Summary: The Christian not motivated by the heavenly hope will soon be a worldly Christian, for he will not be able to pull away from the value system of the world, since he has no higher value system that makes it look shabby in comparison.

In the 15th chapter of Gibbon's Decline And Fall Of The Roman Empire, he says that the promise

of heavenly bliss was one of the five major causes for the growth of Christianity in the Roman

Empire. The leaders of Rome mocked the idea of immortality, and they did not live this life with

any hope of a future state. This loss of hope for the future can only lead to decline in the present.

Schwistzer said, "It was as the religion of immortality that Christianity was consecrated to take

the place of the slowly dying civilization of the ancient world." History makes it clear that man's

hope is the key to life's meaning. If there are no goals and no possibilities out there in the future, it

robs life of meaning. Life without hope is like fishing in a vast ocean in which you know there are

no fish. It is only the assurance that there are fish that makes fishing meaningful. It is only the

assurance of future reward that makes the present life meaningful.

Hope, said Kierkegaard is, "Passion for the possible." Paul says we are actually saved by hope,

and this is quite obvious, for without hope there is no salvation. Jesus knew the power of hope, and

that is why we see Him using it as the primary motivation for living the Christian life.

In the seven letters to the churches he gives seven promises, and at least five of the seven are

promises of reward in the eternal kingdom, and the other two probably do as well. This means the

Lord of heaven used the realities of what He has gone to prepare for His bride as the key motivating

factor in His guidance of the church. This means Jesus is clearly sold on the hope of reward as a

vital aspect of Christian theology. This means that the study of heaven is not just an idle pastime to

satisfy curiosity. It is, in fact, an act of obedience to our Lord. Not to study heaven and all it offers

is to reject the heart of our Lord's Christian education system for the church. The hope of heaven is

that heart.

E.M. Bounds, famous for his book on prayer, says this about heaven: "Heaven nourishes all the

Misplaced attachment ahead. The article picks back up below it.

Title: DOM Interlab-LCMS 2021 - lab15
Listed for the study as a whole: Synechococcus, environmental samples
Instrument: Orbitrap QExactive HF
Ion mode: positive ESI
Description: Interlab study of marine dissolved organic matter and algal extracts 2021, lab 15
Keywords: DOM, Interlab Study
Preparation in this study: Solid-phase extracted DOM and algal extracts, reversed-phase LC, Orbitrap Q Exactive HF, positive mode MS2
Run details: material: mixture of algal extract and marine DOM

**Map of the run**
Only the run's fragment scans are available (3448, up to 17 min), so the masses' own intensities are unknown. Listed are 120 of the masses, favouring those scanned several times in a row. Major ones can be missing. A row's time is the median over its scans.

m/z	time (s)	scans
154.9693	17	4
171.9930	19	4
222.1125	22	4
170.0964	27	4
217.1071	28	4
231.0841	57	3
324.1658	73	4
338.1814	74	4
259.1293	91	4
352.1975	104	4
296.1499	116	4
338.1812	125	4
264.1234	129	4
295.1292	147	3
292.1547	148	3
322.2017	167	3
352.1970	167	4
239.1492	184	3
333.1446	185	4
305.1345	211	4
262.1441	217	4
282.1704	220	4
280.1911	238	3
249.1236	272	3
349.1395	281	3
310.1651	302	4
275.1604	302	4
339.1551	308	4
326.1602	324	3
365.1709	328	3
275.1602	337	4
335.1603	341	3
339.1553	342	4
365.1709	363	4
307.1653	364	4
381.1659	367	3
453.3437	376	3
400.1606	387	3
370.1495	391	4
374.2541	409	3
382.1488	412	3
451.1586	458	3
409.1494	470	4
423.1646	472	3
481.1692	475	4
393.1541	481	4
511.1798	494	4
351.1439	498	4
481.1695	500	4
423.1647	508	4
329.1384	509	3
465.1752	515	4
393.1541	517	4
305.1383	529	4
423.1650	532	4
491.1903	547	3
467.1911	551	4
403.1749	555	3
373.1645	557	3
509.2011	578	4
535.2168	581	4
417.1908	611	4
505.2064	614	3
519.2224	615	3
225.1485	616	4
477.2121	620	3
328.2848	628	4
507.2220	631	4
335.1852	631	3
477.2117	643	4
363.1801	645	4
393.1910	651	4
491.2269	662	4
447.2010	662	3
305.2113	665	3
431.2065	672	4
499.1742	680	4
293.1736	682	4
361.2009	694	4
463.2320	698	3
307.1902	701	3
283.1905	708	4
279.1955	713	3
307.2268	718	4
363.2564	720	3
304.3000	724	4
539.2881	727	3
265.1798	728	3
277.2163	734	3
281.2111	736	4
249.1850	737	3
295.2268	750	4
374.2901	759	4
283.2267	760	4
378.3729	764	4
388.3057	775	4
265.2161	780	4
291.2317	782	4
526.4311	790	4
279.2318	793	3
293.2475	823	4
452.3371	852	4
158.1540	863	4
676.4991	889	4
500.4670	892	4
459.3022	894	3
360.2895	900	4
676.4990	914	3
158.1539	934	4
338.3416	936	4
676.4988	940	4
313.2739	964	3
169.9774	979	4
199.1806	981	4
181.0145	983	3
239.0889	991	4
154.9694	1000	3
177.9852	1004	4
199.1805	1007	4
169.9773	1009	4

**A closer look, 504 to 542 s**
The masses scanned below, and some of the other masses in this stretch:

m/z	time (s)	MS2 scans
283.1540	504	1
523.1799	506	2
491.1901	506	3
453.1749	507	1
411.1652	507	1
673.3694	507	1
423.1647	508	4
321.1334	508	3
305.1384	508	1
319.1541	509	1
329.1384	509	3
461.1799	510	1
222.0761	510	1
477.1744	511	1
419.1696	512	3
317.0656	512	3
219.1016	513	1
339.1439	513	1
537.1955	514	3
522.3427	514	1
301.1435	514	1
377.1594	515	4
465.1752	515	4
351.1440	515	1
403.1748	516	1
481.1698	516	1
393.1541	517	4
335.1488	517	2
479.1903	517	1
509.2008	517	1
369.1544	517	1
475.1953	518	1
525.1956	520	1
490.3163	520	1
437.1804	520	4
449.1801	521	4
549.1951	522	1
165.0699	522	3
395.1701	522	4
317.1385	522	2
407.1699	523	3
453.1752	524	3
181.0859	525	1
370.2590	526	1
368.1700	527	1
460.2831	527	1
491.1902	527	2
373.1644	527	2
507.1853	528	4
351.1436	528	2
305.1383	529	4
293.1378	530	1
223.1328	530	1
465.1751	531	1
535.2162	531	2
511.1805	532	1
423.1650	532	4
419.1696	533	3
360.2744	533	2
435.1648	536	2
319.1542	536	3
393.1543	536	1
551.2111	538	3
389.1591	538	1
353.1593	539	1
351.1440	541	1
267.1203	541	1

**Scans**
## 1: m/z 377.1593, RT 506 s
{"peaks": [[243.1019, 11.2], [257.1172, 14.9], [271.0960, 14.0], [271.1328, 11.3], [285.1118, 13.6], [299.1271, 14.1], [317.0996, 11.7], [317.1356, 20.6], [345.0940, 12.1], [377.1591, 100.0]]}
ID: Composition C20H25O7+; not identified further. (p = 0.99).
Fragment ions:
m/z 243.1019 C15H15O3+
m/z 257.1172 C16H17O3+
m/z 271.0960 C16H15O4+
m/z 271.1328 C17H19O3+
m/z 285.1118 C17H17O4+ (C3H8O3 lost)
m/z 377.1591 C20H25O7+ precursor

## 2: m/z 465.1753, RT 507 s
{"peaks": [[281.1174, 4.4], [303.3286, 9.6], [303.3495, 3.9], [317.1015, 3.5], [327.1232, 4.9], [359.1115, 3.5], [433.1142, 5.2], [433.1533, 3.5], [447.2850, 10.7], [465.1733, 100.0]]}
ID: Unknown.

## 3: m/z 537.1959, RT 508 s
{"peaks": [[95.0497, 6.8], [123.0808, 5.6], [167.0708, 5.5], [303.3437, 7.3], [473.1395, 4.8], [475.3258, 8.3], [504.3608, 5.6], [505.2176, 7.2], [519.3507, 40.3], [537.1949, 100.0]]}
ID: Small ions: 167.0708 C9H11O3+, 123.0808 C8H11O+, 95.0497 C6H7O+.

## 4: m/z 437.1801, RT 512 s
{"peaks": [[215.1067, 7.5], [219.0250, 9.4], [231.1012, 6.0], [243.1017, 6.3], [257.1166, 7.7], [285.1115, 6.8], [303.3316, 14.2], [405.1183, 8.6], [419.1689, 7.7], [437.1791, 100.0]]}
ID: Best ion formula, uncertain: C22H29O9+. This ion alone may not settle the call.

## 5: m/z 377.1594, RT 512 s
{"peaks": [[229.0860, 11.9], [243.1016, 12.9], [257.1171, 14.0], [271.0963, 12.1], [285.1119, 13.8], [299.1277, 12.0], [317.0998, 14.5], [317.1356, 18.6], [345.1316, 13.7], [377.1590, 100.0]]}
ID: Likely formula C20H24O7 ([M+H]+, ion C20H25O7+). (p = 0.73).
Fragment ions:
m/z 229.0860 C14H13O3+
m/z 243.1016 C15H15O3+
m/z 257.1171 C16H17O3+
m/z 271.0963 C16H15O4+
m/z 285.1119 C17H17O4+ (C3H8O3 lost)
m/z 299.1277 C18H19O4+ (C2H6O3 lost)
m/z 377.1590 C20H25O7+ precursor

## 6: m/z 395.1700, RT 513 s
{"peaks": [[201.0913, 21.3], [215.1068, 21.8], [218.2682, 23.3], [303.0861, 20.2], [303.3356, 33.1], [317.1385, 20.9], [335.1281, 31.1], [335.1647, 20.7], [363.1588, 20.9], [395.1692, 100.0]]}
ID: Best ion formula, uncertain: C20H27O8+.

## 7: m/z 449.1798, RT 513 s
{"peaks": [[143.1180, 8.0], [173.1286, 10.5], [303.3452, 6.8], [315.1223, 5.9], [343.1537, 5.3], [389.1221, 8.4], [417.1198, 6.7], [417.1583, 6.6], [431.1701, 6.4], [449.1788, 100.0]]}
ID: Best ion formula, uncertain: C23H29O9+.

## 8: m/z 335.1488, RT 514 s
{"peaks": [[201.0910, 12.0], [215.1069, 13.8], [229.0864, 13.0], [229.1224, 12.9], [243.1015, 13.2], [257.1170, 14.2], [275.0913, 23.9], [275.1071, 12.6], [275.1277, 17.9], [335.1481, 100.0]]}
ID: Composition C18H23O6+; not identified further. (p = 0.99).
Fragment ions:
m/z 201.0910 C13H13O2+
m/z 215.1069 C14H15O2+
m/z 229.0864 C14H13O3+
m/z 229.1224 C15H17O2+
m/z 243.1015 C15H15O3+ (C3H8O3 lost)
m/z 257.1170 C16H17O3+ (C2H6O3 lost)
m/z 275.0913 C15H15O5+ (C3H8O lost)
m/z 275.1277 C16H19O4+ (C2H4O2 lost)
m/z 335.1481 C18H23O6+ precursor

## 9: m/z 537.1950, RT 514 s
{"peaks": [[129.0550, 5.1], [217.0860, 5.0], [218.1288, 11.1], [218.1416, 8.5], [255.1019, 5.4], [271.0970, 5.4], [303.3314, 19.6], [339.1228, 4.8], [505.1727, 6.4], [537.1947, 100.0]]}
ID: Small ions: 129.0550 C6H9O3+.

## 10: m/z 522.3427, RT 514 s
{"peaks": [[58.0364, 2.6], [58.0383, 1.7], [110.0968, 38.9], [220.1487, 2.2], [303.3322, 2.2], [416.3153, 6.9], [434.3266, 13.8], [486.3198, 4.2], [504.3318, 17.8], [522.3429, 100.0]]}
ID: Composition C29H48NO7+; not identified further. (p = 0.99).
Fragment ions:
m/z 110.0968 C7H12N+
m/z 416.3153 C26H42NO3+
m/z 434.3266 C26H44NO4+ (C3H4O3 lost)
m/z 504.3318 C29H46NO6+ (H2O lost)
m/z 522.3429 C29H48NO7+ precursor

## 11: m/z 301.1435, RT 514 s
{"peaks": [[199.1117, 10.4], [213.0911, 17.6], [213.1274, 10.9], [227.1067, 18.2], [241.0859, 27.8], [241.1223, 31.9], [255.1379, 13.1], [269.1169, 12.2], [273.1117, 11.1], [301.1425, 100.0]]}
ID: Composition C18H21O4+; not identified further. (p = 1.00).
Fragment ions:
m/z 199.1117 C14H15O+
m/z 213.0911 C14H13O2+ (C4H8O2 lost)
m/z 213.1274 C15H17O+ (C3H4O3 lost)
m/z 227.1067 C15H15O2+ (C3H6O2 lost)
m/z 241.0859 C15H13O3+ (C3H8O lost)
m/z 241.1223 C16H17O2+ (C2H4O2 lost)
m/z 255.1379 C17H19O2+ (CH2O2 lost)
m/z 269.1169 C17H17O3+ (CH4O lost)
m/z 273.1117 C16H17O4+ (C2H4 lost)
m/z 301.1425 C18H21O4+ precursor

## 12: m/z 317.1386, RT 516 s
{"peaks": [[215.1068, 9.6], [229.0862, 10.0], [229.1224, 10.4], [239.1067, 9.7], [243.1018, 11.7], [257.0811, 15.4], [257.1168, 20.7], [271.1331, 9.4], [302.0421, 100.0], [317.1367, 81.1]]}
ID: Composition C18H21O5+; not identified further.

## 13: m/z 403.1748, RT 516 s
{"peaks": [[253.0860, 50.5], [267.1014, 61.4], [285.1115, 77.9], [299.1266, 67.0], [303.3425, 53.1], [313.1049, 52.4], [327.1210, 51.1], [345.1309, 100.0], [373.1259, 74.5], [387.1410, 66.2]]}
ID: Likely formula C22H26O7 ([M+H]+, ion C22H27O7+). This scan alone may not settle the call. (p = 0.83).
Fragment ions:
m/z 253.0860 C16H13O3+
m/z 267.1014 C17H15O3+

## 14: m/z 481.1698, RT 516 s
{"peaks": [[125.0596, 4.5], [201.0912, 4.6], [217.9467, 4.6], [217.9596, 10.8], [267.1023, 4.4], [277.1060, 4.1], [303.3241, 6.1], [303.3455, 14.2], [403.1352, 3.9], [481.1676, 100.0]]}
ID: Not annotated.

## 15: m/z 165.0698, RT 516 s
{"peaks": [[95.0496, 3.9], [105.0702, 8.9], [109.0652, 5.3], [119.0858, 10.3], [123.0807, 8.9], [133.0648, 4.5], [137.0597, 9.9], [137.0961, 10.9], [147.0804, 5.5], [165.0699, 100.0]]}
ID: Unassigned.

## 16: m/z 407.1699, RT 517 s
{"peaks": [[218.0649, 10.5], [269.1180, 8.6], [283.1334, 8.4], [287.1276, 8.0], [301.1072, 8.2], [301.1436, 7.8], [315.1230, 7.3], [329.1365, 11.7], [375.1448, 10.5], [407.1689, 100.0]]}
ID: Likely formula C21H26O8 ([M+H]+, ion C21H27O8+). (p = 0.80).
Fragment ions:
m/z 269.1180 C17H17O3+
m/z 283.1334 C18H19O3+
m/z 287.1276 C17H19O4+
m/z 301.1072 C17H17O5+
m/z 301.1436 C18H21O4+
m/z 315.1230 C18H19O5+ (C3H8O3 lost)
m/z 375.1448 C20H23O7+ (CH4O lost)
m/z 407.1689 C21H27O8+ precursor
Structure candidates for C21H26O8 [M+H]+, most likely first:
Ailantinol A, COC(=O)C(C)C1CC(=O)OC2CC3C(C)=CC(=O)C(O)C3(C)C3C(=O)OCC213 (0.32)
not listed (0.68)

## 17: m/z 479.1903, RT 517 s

principles of a deep, conscious piety. The Christian never works so well, never suffers so well, never

grows so well, as when heaven is in full view of his eyes. It is that which gives to hope its ripeness,

richness and power. Only the saint who is after heaven with all the ardor and brightness of hope is

truly saved. Doubt and fear flee away from such a salvation." By being truly saved I am sure he

means these are the Christians who feel the full impact of the joy of salvation.

Dr. Ross H. Stover, a pastor in Philadelphia, who for many years led the largest midweek service

in the U. S., wrote in his book, What Do We Know About Life After Death, "It would certainly

seem natural that we should be searching the Word of God for every thought expressed on the

subject. If builders were erecting a home for me in California, I would look for a letter every day,

desiring to know just how the building was proceeding. If a temporal home should cause me

delightful mediation, how much more my eternal home. Friends do we not sin against God and

ourselves by passing over this subject so lightly?"

The deeper our commitment to follow Christ, the deeper will be our curiosity about the rewards

for doing so. Some feel it is not right to focus on rewards. We should serve Christ now, and take

one world at a time. This sounds noble, but the fact is, it is our hope that gives us motivation in

time. The world to come has a powerful effect on the world at hand. The New Testament reveals

that Jesus clearly encouraged His followers to focus on reward. Peter once came to Jesus and said,

"Lo, we have left everything and followed you." Jesus did not scold him but said, "Truly, I say to

you, there is no one who has left house or brother or sister or mother or father or children or lands,

for my sake and for the Gospel who will not receive a hundred fold now and in this time...and in the

age to come eternal life."

If you think it is wrong to be concerned about rewards, then you rebuke your Lord, for He

responded to that concern frequently, and very positively. It is not wrong to be curious about

heaven, it is wrong not to be curious. Many Christians have been deceived by the Subtle One into

thinking there is something selfish about a probing into heaven and its rewards. They feel it is too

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